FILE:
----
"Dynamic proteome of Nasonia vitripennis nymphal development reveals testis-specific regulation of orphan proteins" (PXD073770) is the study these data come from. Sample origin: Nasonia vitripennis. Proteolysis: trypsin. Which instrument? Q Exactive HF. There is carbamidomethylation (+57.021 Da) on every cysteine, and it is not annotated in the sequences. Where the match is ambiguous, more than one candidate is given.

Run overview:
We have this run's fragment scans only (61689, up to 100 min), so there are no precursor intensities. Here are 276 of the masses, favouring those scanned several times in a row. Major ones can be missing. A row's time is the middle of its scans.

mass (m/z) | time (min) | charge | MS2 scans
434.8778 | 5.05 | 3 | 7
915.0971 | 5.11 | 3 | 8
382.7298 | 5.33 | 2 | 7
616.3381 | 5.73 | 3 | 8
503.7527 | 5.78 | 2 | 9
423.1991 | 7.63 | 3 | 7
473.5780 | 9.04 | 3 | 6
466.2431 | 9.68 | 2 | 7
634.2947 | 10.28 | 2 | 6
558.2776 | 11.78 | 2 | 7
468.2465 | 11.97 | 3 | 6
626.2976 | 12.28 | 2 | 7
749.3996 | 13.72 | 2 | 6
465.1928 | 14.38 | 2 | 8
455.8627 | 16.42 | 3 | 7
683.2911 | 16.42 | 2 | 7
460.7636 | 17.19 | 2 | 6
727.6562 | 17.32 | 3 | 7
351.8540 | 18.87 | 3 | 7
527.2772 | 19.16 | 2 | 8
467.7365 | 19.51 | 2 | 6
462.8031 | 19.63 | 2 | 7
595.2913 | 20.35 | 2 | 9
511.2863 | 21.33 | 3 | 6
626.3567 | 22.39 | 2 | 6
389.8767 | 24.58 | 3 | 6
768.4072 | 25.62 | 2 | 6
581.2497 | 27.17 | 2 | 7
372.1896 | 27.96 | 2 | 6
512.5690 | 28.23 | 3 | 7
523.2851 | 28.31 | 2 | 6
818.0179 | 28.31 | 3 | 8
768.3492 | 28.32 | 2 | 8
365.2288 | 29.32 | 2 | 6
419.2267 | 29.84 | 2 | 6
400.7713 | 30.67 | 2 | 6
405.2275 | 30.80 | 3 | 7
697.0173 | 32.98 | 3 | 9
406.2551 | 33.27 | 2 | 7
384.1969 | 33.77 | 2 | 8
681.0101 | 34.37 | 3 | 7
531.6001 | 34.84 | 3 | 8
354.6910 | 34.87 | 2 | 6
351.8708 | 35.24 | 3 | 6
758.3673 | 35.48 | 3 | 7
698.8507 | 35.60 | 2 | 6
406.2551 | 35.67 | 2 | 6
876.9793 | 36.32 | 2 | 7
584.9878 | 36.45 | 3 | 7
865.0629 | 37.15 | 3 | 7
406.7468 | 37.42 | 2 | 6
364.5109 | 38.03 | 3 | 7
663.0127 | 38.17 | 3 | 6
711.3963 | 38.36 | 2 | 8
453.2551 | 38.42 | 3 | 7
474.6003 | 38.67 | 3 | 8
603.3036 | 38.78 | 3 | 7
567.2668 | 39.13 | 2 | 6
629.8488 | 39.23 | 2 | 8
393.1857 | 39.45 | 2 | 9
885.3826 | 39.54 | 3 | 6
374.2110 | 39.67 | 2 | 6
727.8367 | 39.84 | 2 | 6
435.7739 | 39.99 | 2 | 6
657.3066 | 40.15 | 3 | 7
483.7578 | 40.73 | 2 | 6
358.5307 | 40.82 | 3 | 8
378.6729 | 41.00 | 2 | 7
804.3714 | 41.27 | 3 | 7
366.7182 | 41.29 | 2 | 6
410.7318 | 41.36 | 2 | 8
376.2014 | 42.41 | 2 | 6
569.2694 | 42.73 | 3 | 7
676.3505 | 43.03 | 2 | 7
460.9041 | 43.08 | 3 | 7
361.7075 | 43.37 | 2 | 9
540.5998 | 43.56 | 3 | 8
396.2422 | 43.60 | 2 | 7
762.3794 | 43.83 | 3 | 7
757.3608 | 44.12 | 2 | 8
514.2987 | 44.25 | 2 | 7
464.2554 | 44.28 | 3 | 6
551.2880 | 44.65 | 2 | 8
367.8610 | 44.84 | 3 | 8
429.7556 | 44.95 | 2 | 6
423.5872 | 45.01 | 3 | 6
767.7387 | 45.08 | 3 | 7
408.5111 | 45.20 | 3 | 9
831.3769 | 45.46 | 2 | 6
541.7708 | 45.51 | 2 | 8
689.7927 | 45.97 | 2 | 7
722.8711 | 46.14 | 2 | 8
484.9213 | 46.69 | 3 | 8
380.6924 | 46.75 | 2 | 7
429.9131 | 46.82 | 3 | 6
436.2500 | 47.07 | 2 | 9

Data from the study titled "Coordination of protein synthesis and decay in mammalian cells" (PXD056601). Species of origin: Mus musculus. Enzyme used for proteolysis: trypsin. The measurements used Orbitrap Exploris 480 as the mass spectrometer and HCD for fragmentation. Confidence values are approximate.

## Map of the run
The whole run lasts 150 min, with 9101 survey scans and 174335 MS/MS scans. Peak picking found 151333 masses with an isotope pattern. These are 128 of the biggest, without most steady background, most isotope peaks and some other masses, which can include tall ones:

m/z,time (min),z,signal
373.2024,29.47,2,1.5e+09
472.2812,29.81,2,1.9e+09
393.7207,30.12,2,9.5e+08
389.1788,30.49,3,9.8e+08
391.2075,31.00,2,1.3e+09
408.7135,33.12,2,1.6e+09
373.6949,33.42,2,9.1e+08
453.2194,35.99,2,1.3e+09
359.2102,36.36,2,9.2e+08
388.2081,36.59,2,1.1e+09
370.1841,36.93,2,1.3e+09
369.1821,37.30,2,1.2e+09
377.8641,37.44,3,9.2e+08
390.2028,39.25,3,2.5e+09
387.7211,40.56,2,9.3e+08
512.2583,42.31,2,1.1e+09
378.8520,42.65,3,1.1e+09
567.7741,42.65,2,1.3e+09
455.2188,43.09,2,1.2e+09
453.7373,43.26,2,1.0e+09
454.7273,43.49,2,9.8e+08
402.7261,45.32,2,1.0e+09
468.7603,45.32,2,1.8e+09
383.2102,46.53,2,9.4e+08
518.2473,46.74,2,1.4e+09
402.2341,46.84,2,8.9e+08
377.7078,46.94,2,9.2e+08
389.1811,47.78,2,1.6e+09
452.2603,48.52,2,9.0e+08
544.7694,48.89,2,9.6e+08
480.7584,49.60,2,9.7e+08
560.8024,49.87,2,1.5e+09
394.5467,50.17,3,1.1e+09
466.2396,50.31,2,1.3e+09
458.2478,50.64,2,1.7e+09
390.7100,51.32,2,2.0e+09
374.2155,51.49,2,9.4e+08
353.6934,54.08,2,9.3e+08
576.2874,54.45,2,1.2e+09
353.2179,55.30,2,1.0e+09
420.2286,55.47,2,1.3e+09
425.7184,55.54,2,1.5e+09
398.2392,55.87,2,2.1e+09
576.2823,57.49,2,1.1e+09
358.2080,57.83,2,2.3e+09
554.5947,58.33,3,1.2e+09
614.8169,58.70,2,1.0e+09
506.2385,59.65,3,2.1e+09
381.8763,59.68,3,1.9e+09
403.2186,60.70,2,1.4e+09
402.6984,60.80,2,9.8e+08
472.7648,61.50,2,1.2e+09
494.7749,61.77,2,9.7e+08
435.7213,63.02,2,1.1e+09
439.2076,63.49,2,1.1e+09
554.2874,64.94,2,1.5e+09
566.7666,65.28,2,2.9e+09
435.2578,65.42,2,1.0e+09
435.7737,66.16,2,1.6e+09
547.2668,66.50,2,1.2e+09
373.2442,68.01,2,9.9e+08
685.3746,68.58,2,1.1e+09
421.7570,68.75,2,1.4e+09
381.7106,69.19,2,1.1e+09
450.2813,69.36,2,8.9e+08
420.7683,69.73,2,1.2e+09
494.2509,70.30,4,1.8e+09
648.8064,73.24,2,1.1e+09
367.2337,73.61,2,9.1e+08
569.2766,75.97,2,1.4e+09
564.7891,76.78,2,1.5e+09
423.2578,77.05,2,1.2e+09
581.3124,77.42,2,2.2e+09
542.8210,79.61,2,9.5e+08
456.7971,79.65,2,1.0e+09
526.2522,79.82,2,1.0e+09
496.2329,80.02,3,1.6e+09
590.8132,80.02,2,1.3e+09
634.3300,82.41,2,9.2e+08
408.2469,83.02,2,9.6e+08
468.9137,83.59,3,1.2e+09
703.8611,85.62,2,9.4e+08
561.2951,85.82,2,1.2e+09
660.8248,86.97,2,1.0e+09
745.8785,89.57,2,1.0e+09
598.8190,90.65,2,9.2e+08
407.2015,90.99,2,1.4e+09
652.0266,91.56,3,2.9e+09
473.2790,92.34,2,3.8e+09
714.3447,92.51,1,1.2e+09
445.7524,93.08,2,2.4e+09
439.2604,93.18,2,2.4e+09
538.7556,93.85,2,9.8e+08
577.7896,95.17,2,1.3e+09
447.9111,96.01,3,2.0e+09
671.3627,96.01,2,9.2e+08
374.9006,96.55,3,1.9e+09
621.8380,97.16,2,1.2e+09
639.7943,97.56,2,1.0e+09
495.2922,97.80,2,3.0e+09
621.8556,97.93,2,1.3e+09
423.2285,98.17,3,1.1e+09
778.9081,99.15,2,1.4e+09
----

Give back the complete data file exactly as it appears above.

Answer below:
"Dynamic proteome of Nasonia vitripennis nymphal development reveals testis-specific regulation of orphan proteins" (PXD073770) is the study these data come from. Sample origin: Nasonia vitripennis. Proteolysis: trypsin. Which instrument? Q Exactive HF. There is carbamidomethylation (+57.021 Da) on every cysteine, and it is not annotated in the sequences. Where the match is ambiguous, more than one candidate is given.

Run overview:
We have this run's fragment scans only (61689, up to 100 min), so there are no precursor intensities. Here are 276 of the masses, favouring those scanned several times in a row. Major ones can be missing. A row's time is the middle of its scans.

mass (m/z) | time (min) | charge | MS2 scans
434.8778 | 5.05 | 3 | 7
915.0971 | 5.11 | 3 | 8
382.7298 | 5.33 | 2 | 7
616.3381 | 5.73 | 3 | 8
503.7527 | 5.78 | 2 | 9
423.1991 | 7.63 | 3 | 7
473.5780 | 9.04 | 3 | 6
466.2431 | 9.68 | 2 | 7
634.2947 | 10.28 | 2 | 6
558.2776 | 11.78 | 2 | 7
468.2465 | 11.97 | 3 | 6
626.2976 | 12.28 | 2 | 7
749.3996 | 13.72 | 2 | 6
465.1928 | 14.38 | 2 | 8
455.8627 | 16.42 | 3 | 7
683.2911 | 16.42 | 2 | 7
460.7636 | 17.19 | 2 | 6
727.6562 | 17.32 | 3 | 7
351.8540 | 18.87 | 3 | 7
527.2772 | 19.16 | 2 | 8
467.7365 | 19.51 | 2 | 6
462.8031 | 19.63 | 2 | 7
595.2913 | 20.35 | 2 | 9
511.2863 | 21.33 | 3 | 6
626.3567 | 22.39 | 2 | 6
389.8767 | 24.58 | 3 | 6
768.4072 | 25.62 | 2 | 6
581.2497 | 27.17 | 2 | 7
372.1896 | 27.96 | 2 | 6
512.5690 | 28.23 | 3 | 7
523.2851 | 28.31 | 2 | 6
818.0179 | 28.31 | 3 | 8
768.3492 | 28.32 | 2 | 8
365.2288 | 29.32 | 2 | 6
419.2267 | 29.84 | 2 | 6
400.7713 | 30.67 | 2 | 6
405.2275 | 30.80 | 3 | 7
697.0173 | 32.98 | 3 | 9
406.2551 | 33.27 | 2 | 7
384.1969 | 33.77 | 2 | 8
681.0101 | 34.37 | 3 | 7
531.6001 | 34.84 | 3 | 8
354.6910 | 34.87 | 2 | 6
351.8708 | 35.24 | 3 | 6
758.3673 | 35.48 | 3 | 7
698.8507 | 35.60 | 2 | 6
406.2551 | 35.67 | 2 | 6
876.9793 | 36.32 | 2 | 7
584.9878 | 36.45 | 3 | 7
865.0629 | 37.15 | 3 | 7
406.7468 | 37.42 | 2 | 6
364.5109 | 38.03 | 3 | 7
663.0127 | 38.17 | 3 | 6
711.3963 | 38.36 | 2 | 8
453.2551 | 38.42 | 3 | 7
474.6003 | 38.67 | 3 | 8
603.3036 | 38.78 | 3 | 7
567.2668 | 39.13 | 2 | 6
629.8488 | 39.23 | 2 | 8
393.1857 | 39.45 | 2 | 9
885.3826 | 39.54 | 3 | 6
374.2110 | 39.67 | 2 | 6
727.8367 | 39.84 | 2 | 6
435.7739 | 39.99 | 2 | 6
657.3066 | 40.15 | 3 | 7
483.7578 | 40.73 | 2 | 6
358.5307 | 40.82 | 3 | 8
378.6729 | 41.00 | 2 | 7
804.3714 | 41.27 | 3 | 7
366.7182 | 41.29 | 2 | 6
410.7318 | 41.36 | 2 | 8
376.2014 | 42.41 | 2 | 6
569.2694 | 42.73 | 3 | 7
676.3505 | 43.03 | 2 | 7
460.9041 | 43.08 | 3 | 7
361.7075 | 43.37 | 2 | 9
540.5998 | 43.56 | 3 | 8
396.2422 | 43.60 | 2 | 7
762.3794 | 43.83 | 3 | 7
757.3608 | 44.12 | 2 | 8
514.2987 | 44.25 | 2 | 7
464.2554 | 44.28 | 3 | 6
551.2880 | 44.65 | 2 | 8
367.8610 | 44.84 | 3 | 8
429.7556 | 44.95 | 2 | 6
423.5872 | 45.01 | 3 | 6
767.7387 | 45.08 | 3 | 7
408.5111 | 45.20 | 3 | 9
831.3769 | 45.46 | 2 | 6
541.7708 | 45.51 | 2 | 8
689.7927 | 45.97 | 2 | 7
722.8711 | 46.14 | 2 | 8
484.9213 | 46.69 | 3 | 8
380.6924 | 46.75 | 2 | 7
429.9131 | 46.82 | 3 | 6
436.2500 | 47.07 | 2 | 9

Data from the study titled "Coordination of protein synthesis and decay in mammalian cells" (PXD056601). Species of origin: Mus musculus. Enzyme used for proteolysis: trypsin. The measurements used Orbitrap Exploris 480 as the mass spectrometer and HCD for fragmentation. Confidence values are approximate.

## Map of the run
The whole run lasts 150 min, with 9101 survey scans and 174335 MS/MS scans. Peak picking found 151333 masses with an isotope pattern. These are 128 of the biggest, without most steady background, most isotope peaks and some other masses, which can include tall ones:

m/z,time (min),z,signal
373.2024,29.47,2,1.5e+09
472.2812,29.81,2,1.9e+09
393.7207,30.12,2,9.5e+08
389.1788,30.49,3,9.8e+08
391.2075,31.00,2,1.3e+09
408.7135,33.12,2,1.6e+09
373.6949,33.42,2,9.1e+08
453.2194,35.99,2,1.3e+09
359.2102,36.36,2,9.2e+08
388.2081,36.59,2,1.1e+09
370.1841,36.93,2,1.3e+09
369.1821,37.30,2,1.2e+09
377.8641,37.44,3,9.2e+08
390.2028,39.25,3,2.5e+09
387.7211,40.56,2,9.3e+08
512.2583,42.31,2,1.1e+09
378.8520,42.65,3,1.1e+09
567.7741,42.65,2,1.3e+09
455.2188,43.09,2,1.2e+09
453.7373,43.26,2,1.0e+09
454.7273,43.49,2,9.8e+08
402.7261,45.32,2,1.0e+09
468.7603,45.32,2,1.8e+09
383.2102,46.53,2,9.4e+08
518.2473,46.74,2,1.4e+09
402.2341,46.84,2,8.9e+08
377.7078,46.94,2,9.2e+08
389.1811,47.78,2,1.6e+09
452.2603,48.52,2,9.0e+08
544.7694,48.89,2,9.6e+08
480.7584,49.60,2,9.7e+08
560.8024,49.87,2,1.5e+09
394.5467,50.17,3,1.1e+09
466.2396,50.31,2,1.3e+09
458.2478,50.64,2,1.7e+09
390.7100,51.32,2,2.0e+09
374.2155,51.49,2,9.4e+08
353.6934,54.08,2,9.3e+08
576.2874,54.45,2,1.2e+09
353.2179,55.30,2,1.0e+09
420.2286,55.47,2,1.3e+09
425.7184,55.54,2,1.5e+09
398.2392,55.87,2,2.1e+09
576.2823,57.49,2,1.1e+09
358.2080,57.83,2,2.3e+09
554.5947,58.33,3,1.2e+09
614.8169,58.70,2,1.0e+09
506.2385,59.65,3,2.1e+09
381.8763,59.68,3,1.9e+09
403.2186,60.70,2,1.4e+09
402.6984,60.80,2,9.8e+08
472.7648,61.50,2,1.2e+09
494.7749,61.77,2,9.7e+08
435.7213,63.02,2,1.1e+09
439.2076,63.49,2,1.1e+09
554.2874,64.94,2,1.5e+09
566.7666,65.28,2,2.9e+09
435.2578,65.42,2,1.0e+09
435.7737,66.16,2,1.6e+09
547.2668,66.50,2,1.2e+09
373.2442,68.01,2,9.9e+08
685.3746,68.58,2,1.1e+09
421.7570,68.75,2,1.4e+09
381.7106,69.19,2,1.1e+09
450.2813,69.36,2,8.9e+08
420.7683,69.73,2,1.2e+09
494.2509,70.30,4,1.8e+09
648.8064,73.24,2,1.1e+09
367.2337,73.61,2,9.1e+08
569.2766,75.97,2,1.4e+09
564.7891,76.78,2,1.5e+09
423.2578,77.05,2,1.2e+09
581.3124,77.42,2,2.2e+09
542.8210,79.61,2,9.5e+08
456.7971,79.65,2,1.0e+09
526.2522,79.82,2,1.0e+09
496.2329,80.02,3,1.6e+09
590.8132,80.02,2,1.3e+09
634.3300,82.41,2,9.2e+08
408.2469,83.02,2,9.6e+08
468.9137,83.59,3,1.2e+09
703.8611,85.62,2,9.4e+08
561.2951,85.82,2,1.2e+09
660.8248,86.97,2,1.0e+09
745.8785,89.57,2,1.0e+09
598.8190,90.65,2,9.2e+08
407.2015,90.99,2,1.4e+09
652.0266,91.56,3,2.9e+09
473.2790,92.34,2,3.8e+09
714.3447,92.51,1,1.2e+09
445.7524,93.08,2,2.4e+09
439.2604,93.18,2,2.4e+09
538.7556,93.85,2,9.8e+08
577.7896,95.17,2,1.3e+09
447.9111,96.01,3,2.0e+09
671.3627,96.01,2,9.2e+08
374.9006,96.55,3,1.9e+09
621.8380,97.16,2,1.2e+09
639.7943,97.56,2,1.0e+09
495.2922,97.80,2,3.0e+09
621.8556,97.93,2,1.3e+09
423.2285,98.17,3,1.1e+09
778.9081,99.15,2,1.4e+09